It's also in Cheapside especially that the true majesty of the art - until now smothered and smudged beyond all recognition by a printing process inadequate to the task - really shines in this new shooting. The sheer detail on every page is remarkable from the exterior architecture with its intricate cross-hatching to the textures of a library crammed full of foliage, cloth and cultural carvings, and the final battle is epic. Steeped in British legend and lore (Boudicca, Britannia, George and the Dragon...), the World War fighter planes are dwarfed by futuristic helicarriers which hover in the sky like mighty, metal, military toads defying the laws of gravity. Absolute carnage!
October 2008 marks the 30th anniversary of the first pages seeing print in one form or another, and I think what may be most remarkable about this is that Talbot had the drive, ambition and courage back then to embark on it at all. That he then managed to successfully complete such a complex and painstakingly rendered grand narrative of sequential art which the British and American markets at the time were neither ready for nor willing to pay properly for, paving the way for future sales and showing what could and should be done, leaves us as progressive retailers and subsequent comicbook creators, I think, substantially in the great man's debt.
Please note: readers of past editions really won't recognise what they see here: there are mountains whose delineation never made it onto the printed page and stars will explode in a night that was previously pitch-black - or rather bland grey. For many comicbook readers this is their favourite graphic novel of all time, and they'll now need another copy to see what it should have looked like.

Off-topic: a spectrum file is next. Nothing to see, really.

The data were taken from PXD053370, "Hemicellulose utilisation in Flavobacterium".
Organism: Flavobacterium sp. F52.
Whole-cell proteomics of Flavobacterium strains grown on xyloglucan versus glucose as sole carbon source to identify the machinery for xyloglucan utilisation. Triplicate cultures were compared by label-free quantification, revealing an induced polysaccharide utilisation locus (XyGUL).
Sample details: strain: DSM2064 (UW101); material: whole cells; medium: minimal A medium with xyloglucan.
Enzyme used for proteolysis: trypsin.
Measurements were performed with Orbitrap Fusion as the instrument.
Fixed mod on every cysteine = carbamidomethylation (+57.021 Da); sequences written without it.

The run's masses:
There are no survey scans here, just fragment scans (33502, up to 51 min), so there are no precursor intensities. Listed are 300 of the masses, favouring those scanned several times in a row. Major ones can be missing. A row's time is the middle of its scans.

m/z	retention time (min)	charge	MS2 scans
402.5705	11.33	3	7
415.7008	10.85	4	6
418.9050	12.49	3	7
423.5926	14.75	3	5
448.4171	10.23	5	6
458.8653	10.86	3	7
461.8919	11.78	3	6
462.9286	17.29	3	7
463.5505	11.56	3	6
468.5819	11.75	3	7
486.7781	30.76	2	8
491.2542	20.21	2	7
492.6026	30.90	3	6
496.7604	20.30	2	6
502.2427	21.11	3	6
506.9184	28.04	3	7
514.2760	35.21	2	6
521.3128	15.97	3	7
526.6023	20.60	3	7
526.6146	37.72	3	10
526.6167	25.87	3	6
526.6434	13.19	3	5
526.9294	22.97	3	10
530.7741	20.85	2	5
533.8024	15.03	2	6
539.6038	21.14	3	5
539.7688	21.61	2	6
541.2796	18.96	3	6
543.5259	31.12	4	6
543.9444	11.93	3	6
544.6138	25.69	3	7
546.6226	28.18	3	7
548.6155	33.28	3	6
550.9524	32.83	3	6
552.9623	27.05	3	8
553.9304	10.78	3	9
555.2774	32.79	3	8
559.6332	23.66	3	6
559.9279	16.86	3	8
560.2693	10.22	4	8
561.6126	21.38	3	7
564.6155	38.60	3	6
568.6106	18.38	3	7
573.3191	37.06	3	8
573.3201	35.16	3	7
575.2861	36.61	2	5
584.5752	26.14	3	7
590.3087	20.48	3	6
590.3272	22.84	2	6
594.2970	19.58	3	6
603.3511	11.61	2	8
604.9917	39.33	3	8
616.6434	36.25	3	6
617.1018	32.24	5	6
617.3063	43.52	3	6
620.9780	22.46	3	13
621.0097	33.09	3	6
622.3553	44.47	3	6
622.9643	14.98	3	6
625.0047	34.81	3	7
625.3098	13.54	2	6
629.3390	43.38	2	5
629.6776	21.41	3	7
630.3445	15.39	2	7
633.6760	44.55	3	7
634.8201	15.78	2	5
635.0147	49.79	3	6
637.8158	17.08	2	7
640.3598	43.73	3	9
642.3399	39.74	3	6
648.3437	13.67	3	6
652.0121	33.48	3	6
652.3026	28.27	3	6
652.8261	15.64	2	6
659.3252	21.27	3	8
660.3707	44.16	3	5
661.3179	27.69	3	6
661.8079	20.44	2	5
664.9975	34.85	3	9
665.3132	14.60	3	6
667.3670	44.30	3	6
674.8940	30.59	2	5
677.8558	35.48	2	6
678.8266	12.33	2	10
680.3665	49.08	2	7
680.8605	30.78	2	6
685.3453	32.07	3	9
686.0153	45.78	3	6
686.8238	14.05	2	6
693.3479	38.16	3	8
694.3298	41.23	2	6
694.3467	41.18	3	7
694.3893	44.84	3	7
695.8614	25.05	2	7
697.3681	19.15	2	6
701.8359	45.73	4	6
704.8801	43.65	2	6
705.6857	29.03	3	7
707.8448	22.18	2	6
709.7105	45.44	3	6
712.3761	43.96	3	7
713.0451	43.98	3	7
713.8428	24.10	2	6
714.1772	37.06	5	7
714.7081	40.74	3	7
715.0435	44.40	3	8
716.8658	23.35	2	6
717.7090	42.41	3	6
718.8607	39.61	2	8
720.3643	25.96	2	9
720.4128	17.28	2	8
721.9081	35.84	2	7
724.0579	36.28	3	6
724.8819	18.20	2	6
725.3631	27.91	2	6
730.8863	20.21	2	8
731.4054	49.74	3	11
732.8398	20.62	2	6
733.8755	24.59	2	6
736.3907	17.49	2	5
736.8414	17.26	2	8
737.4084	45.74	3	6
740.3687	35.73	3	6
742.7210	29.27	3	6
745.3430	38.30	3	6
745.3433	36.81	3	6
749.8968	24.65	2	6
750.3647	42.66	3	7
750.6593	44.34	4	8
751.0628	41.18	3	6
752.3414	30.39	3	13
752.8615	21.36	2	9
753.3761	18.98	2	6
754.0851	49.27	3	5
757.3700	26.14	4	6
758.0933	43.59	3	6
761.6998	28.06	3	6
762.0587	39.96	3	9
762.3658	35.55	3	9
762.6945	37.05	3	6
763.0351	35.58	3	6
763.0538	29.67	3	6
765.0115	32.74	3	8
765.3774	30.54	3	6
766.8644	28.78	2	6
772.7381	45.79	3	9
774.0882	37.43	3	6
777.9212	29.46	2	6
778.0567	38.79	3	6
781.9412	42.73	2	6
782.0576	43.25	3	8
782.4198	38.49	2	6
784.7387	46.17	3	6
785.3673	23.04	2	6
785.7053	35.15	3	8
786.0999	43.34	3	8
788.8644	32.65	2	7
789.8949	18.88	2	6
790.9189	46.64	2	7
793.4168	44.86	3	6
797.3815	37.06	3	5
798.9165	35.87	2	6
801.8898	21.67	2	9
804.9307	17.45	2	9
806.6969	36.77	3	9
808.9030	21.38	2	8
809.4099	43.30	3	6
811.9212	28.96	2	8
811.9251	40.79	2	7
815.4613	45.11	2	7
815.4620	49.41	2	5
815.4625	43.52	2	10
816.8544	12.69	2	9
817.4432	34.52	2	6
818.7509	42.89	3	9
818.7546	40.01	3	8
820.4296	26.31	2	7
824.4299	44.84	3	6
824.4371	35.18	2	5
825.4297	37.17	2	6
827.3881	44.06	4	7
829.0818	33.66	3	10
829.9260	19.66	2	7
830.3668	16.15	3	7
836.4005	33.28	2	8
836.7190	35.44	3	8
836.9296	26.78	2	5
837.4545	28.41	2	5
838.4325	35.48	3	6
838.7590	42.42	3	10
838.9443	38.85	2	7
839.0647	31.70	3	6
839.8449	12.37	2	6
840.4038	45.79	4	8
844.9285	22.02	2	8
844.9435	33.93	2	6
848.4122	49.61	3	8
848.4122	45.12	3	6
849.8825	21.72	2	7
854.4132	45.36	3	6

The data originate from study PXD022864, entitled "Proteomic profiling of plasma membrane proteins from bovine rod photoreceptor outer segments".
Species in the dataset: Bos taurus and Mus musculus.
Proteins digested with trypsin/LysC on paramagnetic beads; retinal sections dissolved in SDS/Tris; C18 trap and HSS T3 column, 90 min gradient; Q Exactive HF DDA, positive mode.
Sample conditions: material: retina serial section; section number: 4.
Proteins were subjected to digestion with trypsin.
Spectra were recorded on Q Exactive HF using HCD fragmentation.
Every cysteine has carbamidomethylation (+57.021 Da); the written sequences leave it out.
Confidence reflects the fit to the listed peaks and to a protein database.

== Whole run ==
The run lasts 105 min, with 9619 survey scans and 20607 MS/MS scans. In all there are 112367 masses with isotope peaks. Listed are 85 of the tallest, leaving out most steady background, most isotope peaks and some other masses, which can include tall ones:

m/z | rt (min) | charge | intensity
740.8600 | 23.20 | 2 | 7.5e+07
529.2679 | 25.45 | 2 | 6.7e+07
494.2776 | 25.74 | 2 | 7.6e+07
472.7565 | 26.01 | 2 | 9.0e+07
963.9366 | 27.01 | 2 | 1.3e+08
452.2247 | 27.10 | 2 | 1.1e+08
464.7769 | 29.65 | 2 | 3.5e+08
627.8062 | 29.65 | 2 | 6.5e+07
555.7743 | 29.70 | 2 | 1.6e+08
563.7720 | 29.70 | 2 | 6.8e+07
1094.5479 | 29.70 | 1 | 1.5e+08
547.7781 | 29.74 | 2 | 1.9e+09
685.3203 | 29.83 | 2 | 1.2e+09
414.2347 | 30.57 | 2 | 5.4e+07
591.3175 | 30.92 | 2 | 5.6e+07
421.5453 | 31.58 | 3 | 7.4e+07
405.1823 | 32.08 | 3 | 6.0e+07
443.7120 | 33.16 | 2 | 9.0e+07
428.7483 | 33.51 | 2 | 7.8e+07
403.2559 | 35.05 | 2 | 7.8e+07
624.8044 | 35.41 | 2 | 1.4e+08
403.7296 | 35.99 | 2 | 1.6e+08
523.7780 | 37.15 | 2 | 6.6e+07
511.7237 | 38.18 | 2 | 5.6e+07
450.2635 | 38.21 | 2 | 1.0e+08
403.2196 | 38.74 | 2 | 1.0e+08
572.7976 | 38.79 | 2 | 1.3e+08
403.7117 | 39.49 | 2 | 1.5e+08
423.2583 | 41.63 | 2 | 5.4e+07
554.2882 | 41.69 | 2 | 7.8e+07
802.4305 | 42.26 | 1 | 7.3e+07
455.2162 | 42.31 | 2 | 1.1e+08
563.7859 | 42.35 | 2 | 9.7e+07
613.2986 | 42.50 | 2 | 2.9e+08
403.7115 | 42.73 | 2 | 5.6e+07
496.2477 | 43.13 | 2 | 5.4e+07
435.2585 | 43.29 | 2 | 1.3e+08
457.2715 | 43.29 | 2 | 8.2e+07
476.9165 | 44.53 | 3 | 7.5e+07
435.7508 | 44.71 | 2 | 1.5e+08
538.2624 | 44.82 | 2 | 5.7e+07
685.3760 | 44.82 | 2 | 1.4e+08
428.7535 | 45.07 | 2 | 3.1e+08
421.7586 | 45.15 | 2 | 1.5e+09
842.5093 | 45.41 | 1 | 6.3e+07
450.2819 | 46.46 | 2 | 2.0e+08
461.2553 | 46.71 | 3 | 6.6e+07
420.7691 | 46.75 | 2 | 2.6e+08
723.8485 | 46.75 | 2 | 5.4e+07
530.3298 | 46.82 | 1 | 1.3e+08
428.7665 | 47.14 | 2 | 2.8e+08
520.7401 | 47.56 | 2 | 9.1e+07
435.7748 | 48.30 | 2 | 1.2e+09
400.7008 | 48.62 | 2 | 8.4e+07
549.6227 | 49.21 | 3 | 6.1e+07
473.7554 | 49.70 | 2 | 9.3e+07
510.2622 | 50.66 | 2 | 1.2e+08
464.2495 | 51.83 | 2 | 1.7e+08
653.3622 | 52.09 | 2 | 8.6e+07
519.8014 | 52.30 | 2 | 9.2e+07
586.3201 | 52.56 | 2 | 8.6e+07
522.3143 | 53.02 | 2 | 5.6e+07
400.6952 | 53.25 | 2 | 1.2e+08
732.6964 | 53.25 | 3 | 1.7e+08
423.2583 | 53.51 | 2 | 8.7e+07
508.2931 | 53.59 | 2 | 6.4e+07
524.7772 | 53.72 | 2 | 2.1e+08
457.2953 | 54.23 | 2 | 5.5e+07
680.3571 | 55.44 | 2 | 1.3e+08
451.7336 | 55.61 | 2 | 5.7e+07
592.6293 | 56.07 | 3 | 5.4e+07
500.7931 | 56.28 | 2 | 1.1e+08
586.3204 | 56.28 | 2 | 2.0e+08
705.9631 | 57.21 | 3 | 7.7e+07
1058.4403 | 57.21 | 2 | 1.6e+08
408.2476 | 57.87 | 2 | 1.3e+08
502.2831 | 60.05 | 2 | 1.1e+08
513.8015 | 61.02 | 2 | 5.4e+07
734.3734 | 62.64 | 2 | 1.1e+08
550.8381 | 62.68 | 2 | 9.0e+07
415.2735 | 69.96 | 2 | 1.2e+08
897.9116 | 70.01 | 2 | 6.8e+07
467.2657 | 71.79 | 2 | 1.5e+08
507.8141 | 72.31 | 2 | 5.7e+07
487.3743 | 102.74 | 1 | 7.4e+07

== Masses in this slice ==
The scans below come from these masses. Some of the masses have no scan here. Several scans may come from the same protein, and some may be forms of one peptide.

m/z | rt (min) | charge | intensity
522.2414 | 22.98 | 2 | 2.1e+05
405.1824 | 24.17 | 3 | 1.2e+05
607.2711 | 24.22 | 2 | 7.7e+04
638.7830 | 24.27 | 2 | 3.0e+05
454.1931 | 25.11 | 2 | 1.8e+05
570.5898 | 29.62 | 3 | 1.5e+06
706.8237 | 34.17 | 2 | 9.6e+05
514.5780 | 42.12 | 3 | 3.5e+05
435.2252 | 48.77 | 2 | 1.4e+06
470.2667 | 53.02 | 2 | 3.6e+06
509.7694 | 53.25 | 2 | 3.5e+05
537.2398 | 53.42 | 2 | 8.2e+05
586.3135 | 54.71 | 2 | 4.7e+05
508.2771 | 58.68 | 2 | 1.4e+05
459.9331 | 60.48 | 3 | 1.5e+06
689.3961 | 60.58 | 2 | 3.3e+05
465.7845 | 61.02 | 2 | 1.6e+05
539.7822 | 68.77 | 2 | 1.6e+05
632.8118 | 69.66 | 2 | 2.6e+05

Bryan Talbot writes:
Yes, I was trying to do a Hogarthian scene - though it's not based on any specific one. I just looked at the page in the Czech edition with a magnifying glass and there's a lot of stuff in there I'd forgotten - me at the drawing board looking out of the top left window, a woman hanging washing in the BG of the next window along, people pissing and fornicating in the narrow alleyway, an old guy sitting on the steps crushing body lice with his thumbnails (as seen in a plate from The Harlot's Progress - the prison scene). And I noticed, for the first time, not having gone through this edition religiously, that Vaclav Dort, the publisher, has even unobtrusively translated the graffiti on the walls. I think that the tower is one from the old St Paul's cathedral - the one that burned down on this parallel in the great fire of London 1666. You can see it two pages earlier in the rooftop scene. That scene is based on a Dore print - 'cept in that it's the new St Paul's in the BG. Likewise before the Battle of London when Rose walks up to Westminster Abbey, it has the domes capping the side buttresses that were replaced on our parallel a couple of hundred years ago.